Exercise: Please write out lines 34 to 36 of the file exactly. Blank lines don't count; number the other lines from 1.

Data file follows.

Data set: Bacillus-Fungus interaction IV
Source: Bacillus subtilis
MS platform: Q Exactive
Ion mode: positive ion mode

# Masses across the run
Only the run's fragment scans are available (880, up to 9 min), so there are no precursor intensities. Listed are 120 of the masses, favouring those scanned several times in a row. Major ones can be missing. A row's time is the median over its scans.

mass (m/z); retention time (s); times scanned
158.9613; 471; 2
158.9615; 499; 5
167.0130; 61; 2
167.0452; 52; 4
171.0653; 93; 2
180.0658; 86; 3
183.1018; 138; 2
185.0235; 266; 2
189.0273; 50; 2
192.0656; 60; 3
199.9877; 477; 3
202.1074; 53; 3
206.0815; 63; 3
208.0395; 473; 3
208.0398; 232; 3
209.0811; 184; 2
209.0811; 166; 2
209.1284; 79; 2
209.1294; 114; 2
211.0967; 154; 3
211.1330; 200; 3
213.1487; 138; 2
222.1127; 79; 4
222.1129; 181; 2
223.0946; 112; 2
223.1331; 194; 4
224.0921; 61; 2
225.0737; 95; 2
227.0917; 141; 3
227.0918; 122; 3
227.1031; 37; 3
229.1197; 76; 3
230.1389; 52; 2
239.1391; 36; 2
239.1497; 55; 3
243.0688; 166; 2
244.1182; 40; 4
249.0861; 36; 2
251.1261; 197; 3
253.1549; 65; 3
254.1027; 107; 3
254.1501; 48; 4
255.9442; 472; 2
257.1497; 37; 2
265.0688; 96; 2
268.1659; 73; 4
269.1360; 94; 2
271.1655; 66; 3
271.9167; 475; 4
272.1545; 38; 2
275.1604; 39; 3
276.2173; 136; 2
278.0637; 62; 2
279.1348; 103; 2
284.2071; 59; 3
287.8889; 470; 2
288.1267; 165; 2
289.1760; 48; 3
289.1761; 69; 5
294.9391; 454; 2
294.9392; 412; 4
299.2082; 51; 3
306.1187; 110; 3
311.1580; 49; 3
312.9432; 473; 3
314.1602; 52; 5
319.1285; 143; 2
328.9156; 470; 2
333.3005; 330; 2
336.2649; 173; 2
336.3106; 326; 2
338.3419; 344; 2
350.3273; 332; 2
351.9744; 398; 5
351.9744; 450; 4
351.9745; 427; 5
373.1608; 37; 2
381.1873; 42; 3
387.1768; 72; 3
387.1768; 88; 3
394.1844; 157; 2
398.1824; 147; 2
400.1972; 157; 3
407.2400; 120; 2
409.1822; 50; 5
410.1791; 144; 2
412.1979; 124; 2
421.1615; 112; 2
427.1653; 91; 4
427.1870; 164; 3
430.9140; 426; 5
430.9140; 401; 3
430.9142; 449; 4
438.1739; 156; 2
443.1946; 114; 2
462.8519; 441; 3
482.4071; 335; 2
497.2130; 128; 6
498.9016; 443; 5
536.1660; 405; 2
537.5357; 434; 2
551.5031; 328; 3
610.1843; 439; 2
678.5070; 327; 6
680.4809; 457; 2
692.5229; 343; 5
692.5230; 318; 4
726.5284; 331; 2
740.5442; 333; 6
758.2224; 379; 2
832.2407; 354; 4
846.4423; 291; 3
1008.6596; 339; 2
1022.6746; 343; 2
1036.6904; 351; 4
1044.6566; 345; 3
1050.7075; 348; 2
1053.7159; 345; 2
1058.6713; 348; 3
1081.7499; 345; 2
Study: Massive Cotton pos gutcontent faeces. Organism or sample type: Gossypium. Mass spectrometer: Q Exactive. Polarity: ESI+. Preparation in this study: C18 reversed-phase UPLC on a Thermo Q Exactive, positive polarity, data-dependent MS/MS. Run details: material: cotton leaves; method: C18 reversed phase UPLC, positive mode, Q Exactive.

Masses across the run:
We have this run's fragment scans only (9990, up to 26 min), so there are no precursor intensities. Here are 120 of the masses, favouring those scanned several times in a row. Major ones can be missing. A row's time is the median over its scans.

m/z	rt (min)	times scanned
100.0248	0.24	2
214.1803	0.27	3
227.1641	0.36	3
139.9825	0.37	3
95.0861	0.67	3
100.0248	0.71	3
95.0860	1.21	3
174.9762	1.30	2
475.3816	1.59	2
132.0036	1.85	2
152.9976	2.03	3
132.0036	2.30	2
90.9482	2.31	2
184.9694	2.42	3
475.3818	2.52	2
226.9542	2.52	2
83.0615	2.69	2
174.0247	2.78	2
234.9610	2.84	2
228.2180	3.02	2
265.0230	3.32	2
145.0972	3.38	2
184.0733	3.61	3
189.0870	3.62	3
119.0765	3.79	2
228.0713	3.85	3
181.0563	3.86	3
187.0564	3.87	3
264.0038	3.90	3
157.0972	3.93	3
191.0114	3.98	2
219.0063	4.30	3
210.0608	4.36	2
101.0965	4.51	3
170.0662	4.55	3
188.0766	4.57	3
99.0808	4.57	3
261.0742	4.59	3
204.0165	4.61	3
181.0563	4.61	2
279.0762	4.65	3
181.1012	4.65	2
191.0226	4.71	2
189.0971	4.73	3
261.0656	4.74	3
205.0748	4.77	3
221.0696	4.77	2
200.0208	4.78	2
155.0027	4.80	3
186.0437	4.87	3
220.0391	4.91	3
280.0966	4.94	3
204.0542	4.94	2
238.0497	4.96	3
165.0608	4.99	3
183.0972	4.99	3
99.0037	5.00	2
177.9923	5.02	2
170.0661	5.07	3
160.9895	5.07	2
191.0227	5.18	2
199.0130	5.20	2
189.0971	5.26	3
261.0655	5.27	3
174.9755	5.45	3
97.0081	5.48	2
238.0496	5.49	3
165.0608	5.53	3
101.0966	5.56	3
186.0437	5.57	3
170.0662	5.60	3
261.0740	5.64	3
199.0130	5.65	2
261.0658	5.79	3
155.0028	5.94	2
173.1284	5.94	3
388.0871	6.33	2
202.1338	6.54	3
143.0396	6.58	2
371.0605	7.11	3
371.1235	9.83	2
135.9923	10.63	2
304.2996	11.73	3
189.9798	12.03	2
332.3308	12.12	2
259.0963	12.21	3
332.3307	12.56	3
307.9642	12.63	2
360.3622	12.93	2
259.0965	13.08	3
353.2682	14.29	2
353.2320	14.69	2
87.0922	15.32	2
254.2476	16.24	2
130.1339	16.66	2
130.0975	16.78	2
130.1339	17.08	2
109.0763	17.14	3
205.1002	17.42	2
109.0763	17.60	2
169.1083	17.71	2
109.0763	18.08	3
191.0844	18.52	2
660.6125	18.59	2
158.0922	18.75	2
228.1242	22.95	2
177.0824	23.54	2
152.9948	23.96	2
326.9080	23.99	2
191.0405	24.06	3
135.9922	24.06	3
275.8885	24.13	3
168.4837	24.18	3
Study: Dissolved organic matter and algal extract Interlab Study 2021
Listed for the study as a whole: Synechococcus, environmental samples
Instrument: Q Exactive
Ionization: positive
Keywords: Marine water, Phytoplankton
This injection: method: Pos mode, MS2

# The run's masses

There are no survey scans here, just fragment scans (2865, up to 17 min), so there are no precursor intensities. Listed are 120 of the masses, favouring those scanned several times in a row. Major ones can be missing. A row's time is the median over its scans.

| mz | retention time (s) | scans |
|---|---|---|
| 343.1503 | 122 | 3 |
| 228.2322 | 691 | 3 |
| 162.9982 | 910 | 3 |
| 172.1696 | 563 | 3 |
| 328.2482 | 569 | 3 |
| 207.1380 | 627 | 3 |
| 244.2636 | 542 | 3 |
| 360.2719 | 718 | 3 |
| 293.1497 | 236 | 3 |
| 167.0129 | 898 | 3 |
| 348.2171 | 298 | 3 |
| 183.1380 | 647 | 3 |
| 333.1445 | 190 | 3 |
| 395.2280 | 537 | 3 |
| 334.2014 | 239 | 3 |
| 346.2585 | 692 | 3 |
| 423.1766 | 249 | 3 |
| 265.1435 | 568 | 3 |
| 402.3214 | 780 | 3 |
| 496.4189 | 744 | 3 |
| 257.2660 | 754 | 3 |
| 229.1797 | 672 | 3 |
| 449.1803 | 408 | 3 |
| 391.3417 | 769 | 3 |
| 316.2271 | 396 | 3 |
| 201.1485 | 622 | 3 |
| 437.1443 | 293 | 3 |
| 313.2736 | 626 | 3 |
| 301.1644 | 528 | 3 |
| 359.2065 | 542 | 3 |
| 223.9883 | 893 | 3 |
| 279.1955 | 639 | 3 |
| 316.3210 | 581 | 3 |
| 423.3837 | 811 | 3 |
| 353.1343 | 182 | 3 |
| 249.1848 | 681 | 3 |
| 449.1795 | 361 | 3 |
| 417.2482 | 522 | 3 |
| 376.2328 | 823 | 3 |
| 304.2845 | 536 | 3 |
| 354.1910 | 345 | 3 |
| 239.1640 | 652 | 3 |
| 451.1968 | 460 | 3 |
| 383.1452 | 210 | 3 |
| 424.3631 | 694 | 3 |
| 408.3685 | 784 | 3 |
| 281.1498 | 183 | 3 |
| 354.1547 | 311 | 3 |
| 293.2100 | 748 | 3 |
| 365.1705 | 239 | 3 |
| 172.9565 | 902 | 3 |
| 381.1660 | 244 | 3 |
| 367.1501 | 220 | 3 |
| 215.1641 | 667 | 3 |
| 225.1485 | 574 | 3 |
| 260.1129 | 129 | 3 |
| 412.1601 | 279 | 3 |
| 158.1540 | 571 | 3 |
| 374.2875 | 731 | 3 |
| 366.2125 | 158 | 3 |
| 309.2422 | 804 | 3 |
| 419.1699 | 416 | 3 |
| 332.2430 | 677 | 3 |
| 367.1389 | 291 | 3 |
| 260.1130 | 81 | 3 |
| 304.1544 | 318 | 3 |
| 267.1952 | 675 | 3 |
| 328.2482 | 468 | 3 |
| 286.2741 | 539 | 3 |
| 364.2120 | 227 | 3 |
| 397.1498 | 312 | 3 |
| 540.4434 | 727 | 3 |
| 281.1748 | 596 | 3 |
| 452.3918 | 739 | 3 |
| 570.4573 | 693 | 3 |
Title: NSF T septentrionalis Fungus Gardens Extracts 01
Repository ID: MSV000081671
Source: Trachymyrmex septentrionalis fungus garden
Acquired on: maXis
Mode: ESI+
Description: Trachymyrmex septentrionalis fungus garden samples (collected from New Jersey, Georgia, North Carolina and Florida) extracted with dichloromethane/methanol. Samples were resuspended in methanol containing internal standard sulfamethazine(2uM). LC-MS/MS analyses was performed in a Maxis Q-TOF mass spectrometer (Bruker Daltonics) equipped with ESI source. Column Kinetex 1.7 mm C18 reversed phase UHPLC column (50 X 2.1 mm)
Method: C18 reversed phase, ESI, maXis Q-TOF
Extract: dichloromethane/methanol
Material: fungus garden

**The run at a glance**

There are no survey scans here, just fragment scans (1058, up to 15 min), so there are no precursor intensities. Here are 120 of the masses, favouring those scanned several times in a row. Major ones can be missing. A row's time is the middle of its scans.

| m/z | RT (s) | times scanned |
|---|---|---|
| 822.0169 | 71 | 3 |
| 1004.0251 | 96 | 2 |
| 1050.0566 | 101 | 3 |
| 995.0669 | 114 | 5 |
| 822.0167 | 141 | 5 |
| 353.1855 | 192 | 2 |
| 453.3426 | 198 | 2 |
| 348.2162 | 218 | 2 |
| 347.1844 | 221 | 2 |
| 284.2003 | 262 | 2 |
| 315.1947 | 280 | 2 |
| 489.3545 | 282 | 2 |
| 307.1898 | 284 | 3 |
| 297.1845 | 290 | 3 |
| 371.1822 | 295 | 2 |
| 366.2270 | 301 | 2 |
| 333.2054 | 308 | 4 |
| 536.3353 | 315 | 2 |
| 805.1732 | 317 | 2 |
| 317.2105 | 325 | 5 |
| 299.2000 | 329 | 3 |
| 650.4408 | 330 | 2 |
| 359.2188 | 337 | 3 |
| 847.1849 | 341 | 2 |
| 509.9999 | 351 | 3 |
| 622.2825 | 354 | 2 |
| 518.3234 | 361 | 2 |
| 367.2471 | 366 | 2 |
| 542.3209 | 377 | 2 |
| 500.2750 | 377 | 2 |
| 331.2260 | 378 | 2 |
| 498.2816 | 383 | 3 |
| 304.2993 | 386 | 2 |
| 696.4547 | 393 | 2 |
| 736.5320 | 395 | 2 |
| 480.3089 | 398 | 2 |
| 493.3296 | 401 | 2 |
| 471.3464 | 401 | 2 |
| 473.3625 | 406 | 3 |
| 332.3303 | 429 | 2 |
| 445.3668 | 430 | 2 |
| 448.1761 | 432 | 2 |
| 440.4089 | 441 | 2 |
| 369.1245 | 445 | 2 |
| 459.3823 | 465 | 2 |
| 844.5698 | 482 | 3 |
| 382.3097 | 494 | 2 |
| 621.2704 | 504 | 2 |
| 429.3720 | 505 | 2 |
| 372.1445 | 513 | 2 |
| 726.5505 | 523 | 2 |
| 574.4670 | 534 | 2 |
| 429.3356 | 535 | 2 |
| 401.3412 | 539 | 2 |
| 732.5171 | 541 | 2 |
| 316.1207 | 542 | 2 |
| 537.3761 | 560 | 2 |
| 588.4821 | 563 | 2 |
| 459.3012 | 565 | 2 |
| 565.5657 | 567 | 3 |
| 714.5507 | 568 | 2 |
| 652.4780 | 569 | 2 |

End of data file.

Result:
224.0921; 61; 2
225.0737; 95; 2
227.0917; 141; 3